"James…" Sirius managed to say, reaching out and squeezing his friend's shoulder.

"Does Voldemort know?" Remus asked quietly, ignoring Peter's gasp.

"Not yet," James said. "As long as he doesn't know, we're all right." He took a shuddering breath. "But I can tell you one thing, mates. I have never been a man who hasn't wanted a daughter, but now I want a son so bad that I can barely think about anything else. A son would be safe."

The other three men nodded in commiseration.

"Push, Lily!" Andromeda Tonks said from her crouching position between the younger witch's legs. "I can see the head!"

"Not today, not today," Lily was muttering, tossing her head back and forth.

"James," Andromeda said, looking at the man who was holding tight to his wife's hand. "Do something. She has to push, or the baby will go into distress."

The brunet nodded and looked at his wife. Reaching out with his free hand, he cupped her face and practically growled, "Lily Heather Potter, you need to push."

Her green eyes met his and tears ran from her eyes, mingling with the sweat falling from her brow. "It can't be today, James. Not today."

"It is today, Lils," James said. "Nothing we can do about that now. I need you to push. Our child—our son—needs you to push."

"Our son," Lily repeated. A determined look came over her face, and she nodded. "Right."

Another contraction started and Andromeda called, "Now, Lily."

With five more great, heaving pushes, Lily brought her child into the world with a scream. The sound of a baby crying filled the room, and James saw Andromeda wrap a white cloth around the blood-covered infant. She severed the umbilical cord with her wand, cleaned the baby, and brought the small bundle around the side of the bed and presented it to Lily.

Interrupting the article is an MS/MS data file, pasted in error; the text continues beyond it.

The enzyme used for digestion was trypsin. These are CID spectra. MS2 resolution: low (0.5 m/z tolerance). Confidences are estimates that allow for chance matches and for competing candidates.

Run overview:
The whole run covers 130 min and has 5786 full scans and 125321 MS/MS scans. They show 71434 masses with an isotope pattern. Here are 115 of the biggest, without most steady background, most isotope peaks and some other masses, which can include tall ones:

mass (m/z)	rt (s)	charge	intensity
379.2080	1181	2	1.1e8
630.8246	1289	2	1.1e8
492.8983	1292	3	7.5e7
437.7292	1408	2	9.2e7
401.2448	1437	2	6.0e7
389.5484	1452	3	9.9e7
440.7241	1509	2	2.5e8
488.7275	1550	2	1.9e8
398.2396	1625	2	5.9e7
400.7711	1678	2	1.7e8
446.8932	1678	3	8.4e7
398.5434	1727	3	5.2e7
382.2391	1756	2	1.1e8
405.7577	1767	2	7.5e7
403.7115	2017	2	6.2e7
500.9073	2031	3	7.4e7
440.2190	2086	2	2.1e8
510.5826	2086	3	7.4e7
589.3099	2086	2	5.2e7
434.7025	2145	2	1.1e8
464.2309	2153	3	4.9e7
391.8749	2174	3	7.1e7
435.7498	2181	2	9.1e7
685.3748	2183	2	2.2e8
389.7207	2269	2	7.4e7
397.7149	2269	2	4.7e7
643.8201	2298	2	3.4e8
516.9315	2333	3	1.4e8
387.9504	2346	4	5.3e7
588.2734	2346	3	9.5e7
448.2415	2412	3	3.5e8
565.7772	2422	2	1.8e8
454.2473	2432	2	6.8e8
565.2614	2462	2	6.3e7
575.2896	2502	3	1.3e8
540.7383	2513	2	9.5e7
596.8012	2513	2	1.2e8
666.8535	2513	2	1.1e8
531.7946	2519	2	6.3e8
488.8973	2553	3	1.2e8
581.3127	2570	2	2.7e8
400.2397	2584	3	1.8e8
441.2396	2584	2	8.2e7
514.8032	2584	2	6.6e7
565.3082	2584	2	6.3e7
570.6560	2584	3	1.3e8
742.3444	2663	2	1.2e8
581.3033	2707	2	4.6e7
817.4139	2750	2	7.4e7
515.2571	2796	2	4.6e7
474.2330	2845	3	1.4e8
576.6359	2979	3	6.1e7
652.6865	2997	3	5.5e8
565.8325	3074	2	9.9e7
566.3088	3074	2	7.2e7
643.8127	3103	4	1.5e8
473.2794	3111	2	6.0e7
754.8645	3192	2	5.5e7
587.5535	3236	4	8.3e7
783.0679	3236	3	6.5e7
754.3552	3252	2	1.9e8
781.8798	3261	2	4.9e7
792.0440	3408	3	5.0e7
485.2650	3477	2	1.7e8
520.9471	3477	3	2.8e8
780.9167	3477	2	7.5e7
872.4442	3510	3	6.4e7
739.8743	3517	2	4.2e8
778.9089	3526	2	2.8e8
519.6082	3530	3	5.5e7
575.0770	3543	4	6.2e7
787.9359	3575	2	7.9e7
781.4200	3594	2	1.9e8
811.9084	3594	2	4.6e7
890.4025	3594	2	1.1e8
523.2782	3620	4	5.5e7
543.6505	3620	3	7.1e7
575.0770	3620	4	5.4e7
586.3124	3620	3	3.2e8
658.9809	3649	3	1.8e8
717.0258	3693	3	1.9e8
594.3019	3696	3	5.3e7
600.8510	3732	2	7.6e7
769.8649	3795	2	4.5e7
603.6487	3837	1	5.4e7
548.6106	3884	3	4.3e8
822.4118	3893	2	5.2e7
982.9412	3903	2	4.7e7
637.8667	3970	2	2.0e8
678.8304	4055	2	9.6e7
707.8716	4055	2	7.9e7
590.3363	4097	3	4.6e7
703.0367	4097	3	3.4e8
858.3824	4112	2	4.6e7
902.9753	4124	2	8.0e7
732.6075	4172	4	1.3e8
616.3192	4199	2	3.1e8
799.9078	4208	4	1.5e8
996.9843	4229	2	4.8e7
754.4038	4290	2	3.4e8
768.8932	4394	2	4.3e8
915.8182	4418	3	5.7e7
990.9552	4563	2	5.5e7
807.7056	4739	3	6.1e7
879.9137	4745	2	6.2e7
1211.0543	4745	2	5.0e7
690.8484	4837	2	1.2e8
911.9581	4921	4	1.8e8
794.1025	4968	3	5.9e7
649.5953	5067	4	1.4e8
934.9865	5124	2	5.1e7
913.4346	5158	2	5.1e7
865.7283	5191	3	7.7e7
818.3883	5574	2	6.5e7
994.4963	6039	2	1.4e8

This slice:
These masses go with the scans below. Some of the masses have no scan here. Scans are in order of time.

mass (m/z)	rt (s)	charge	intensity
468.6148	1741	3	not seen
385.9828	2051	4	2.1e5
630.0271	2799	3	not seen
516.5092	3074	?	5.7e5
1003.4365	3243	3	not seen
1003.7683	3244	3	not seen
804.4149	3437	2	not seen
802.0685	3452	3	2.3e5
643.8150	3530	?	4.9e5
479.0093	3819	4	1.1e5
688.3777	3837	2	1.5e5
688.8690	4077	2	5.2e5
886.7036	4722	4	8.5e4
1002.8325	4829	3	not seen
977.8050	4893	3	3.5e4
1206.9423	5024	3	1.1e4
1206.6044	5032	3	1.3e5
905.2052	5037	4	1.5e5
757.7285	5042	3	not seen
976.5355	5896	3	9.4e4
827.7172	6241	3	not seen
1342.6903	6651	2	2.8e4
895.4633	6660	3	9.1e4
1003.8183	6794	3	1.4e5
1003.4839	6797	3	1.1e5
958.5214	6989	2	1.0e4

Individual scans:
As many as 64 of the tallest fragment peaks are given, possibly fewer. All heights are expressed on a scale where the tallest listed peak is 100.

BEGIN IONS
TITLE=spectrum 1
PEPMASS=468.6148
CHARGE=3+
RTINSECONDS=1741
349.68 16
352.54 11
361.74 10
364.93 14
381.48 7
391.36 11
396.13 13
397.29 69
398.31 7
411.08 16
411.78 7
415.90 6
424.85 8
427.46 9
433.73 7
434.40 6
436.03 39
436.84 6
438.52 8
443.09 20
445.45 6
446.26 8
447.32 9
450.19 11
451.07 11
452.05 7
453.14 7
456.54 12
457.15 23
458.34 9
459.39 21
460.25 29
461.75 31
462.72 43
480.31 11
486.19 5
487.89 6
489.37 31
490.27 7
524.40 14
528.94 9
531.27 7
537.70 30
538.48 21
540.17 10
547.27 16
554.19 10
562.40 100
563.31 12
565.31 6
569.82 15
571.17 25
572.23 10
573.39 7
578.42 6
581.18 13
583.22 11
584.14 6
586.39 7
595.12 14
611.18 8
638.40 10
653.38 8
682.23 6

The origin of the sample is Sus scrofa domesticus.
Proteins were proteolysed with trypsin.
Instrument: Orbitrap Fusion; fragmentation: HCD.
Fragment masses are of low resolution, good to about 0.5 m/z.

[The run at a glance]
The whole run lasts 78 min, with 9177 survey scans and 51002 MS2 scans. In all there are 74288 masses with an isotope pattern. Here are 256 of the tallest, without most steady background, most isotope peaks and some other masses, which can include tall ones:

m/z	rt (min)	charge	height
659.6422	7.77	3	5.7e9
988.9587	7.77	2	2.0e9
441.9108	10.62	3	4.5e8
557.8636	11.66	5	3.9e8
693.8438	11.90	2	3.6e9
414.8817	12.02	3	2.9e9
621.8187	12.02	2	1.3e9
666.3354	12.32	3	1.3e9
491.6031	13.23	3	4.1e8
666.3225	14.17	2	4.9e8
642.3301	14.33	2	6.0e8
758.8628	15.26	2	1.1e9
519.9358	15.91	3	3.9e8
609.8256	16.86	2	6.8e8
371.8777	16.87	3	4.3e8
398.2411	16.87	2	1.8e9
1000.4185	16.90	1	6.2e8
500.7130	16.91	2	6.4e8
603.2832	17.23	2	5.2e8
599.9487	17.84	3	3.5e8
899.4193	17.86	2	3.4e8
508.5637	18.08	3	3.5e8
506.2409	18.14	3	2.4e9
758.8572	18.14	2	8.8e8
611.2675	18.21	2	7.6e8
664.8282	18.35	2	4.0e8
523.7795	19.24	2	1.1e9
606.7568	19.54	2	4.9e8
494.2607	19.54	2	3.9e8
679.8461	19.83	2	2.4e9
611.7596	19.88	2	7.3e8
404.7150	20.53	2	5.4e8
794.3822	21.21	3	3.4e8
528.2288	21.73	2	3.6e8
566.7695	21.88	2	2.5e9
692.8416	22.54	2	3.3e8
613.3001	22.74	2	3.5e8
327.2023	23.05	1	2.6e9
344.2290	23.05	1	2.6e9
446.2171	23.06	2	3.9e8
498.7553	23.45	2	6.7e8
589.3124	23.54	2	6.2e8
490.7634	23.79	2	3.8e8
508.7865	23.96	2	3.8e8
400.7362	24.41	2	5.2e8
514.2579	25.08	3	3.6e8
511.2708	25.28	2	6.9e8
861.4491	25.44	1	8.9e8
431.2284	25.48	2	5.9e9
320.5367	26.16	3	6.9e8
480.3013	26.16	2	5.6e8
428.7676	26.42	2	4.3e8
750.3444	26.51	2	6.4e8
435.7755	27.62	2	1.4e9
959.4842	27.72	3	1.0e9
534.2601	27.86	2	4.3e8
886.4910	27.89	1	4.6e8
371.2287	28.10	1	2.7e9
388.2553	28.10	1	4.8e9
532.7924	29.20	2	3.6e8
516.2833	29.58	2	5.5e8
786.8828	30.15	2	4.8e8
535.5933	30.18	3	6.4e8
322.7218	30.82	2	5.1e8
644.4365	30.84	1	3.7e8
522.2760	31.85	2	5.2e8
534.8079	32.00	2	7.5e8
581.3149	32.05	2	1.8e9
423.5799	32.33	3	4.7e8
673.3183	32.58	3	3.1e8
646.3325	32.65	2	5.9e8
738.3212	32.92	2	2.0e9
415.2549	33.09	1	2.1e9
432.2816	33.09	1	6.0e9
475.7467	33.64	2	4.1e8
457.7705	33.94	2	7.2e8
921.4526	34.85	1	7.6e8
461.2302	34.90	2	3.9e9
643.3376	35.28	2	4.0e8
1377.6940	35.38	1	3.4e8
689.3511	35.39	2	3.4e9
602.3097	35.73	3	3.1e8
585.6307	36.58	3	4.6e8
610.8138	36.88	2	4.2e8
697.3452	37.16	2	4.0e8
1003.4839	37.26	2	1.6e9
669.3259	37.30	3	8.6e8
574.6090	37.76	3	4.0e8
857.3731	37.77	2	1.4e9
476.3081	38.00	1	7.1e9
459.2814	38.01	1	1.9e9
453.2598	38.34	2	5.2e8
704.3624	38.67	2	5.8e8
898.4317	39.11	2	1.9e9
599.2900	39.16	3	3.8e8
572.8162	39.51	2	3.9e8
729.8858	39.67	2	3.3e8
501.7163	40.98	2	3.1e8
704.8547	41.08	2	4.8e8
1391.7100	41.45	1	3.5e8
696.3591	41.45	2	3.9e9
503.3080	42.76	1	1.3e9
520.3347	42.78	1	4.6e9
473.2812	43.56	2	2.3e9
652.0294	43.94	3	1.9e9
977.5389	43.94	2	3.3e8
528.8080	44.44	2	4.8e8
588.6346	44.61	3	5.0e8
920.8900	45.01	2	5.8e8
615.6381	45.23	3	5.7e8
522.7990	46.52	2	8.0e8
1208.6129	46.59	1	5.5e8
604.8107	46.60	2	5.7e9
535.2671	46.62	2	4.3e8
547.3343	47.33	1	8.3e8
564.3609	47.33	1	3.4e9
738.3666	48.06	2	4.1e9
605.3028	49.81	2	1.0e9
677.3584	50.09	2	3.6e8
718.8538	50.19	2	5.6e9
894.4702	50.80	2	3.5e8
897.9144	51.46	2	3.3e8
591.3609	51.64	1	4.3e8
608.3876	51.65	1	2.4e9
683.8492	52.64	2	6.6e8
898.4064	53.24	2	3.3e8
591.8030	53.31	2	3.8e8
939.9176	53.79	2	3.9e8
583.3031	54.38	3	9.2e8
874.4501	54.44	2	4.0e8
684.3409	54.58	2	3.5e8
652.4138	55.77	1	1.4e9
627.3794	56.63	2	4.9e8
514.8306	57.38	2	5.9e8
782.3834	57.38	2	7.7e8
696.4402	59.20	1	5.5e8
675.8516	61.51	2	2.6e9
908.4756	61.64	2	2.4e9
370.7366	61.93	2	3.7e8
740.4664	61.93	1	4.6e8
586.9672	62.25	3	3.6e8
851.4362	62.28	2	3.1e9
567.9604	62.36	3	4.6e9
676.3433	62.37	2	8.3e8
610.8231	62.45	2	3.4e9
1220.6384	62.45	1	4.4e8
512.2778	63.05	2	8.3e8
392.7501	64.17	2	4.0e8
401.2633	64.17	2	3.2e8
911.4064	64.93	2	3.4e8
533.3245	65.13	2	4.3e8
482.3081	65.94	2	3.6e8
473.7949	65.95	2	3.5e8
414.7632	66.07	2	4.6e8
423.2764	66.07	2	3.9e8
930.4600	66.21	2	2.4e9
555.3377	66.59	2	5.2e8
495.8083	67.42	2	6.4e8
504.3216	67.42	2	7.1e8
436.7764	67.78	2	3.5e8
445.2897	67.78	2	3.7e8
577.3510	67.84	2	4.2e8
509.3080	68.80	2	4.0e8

"What is it?" the new mother asked, reaching out her hand tentatively.

"It's a girl," was the reply Andromeda gave her.

Both James and Lily began to cry.

Later, after Andromeda had gone and James and Lily had gotten control over themselves, they stared in awe down at their new daughter. Gone was the fear and the destiny hanging over her head, and gone was the worry of things to come. The pair of them simply stared at their new baby and marveled at her beauty.

The infant was a wonder to look at. Atop her downy head was an already curly thatch of dark-red hair, which framed a cherubic face. A tiny little nose with a rosebud mouth, and bright, pink cheeks topped by wide hazel eyes stared up at them. James had never seen a baby born with hazel eyes; he thought they were always blue, though his mother had once told him that he was the same. But these, his daughter's eyes, were the same deep green-brown hazel as his own. Surrounding the pupil and extending outward they were amber with striations of grey, but near the iris they faded into a gold-tinged green. He felt proud and awed to know that his daughter would have those eyes for the rest of her life.

Outside the little room, winter had arrived in London. Tiny flurries were floating down and covering the streets with snow. The traffic blared and the sound of people drifted up though the windowpanes, but neither James nor Lily heard it. Their focus was completely on their perfect creation.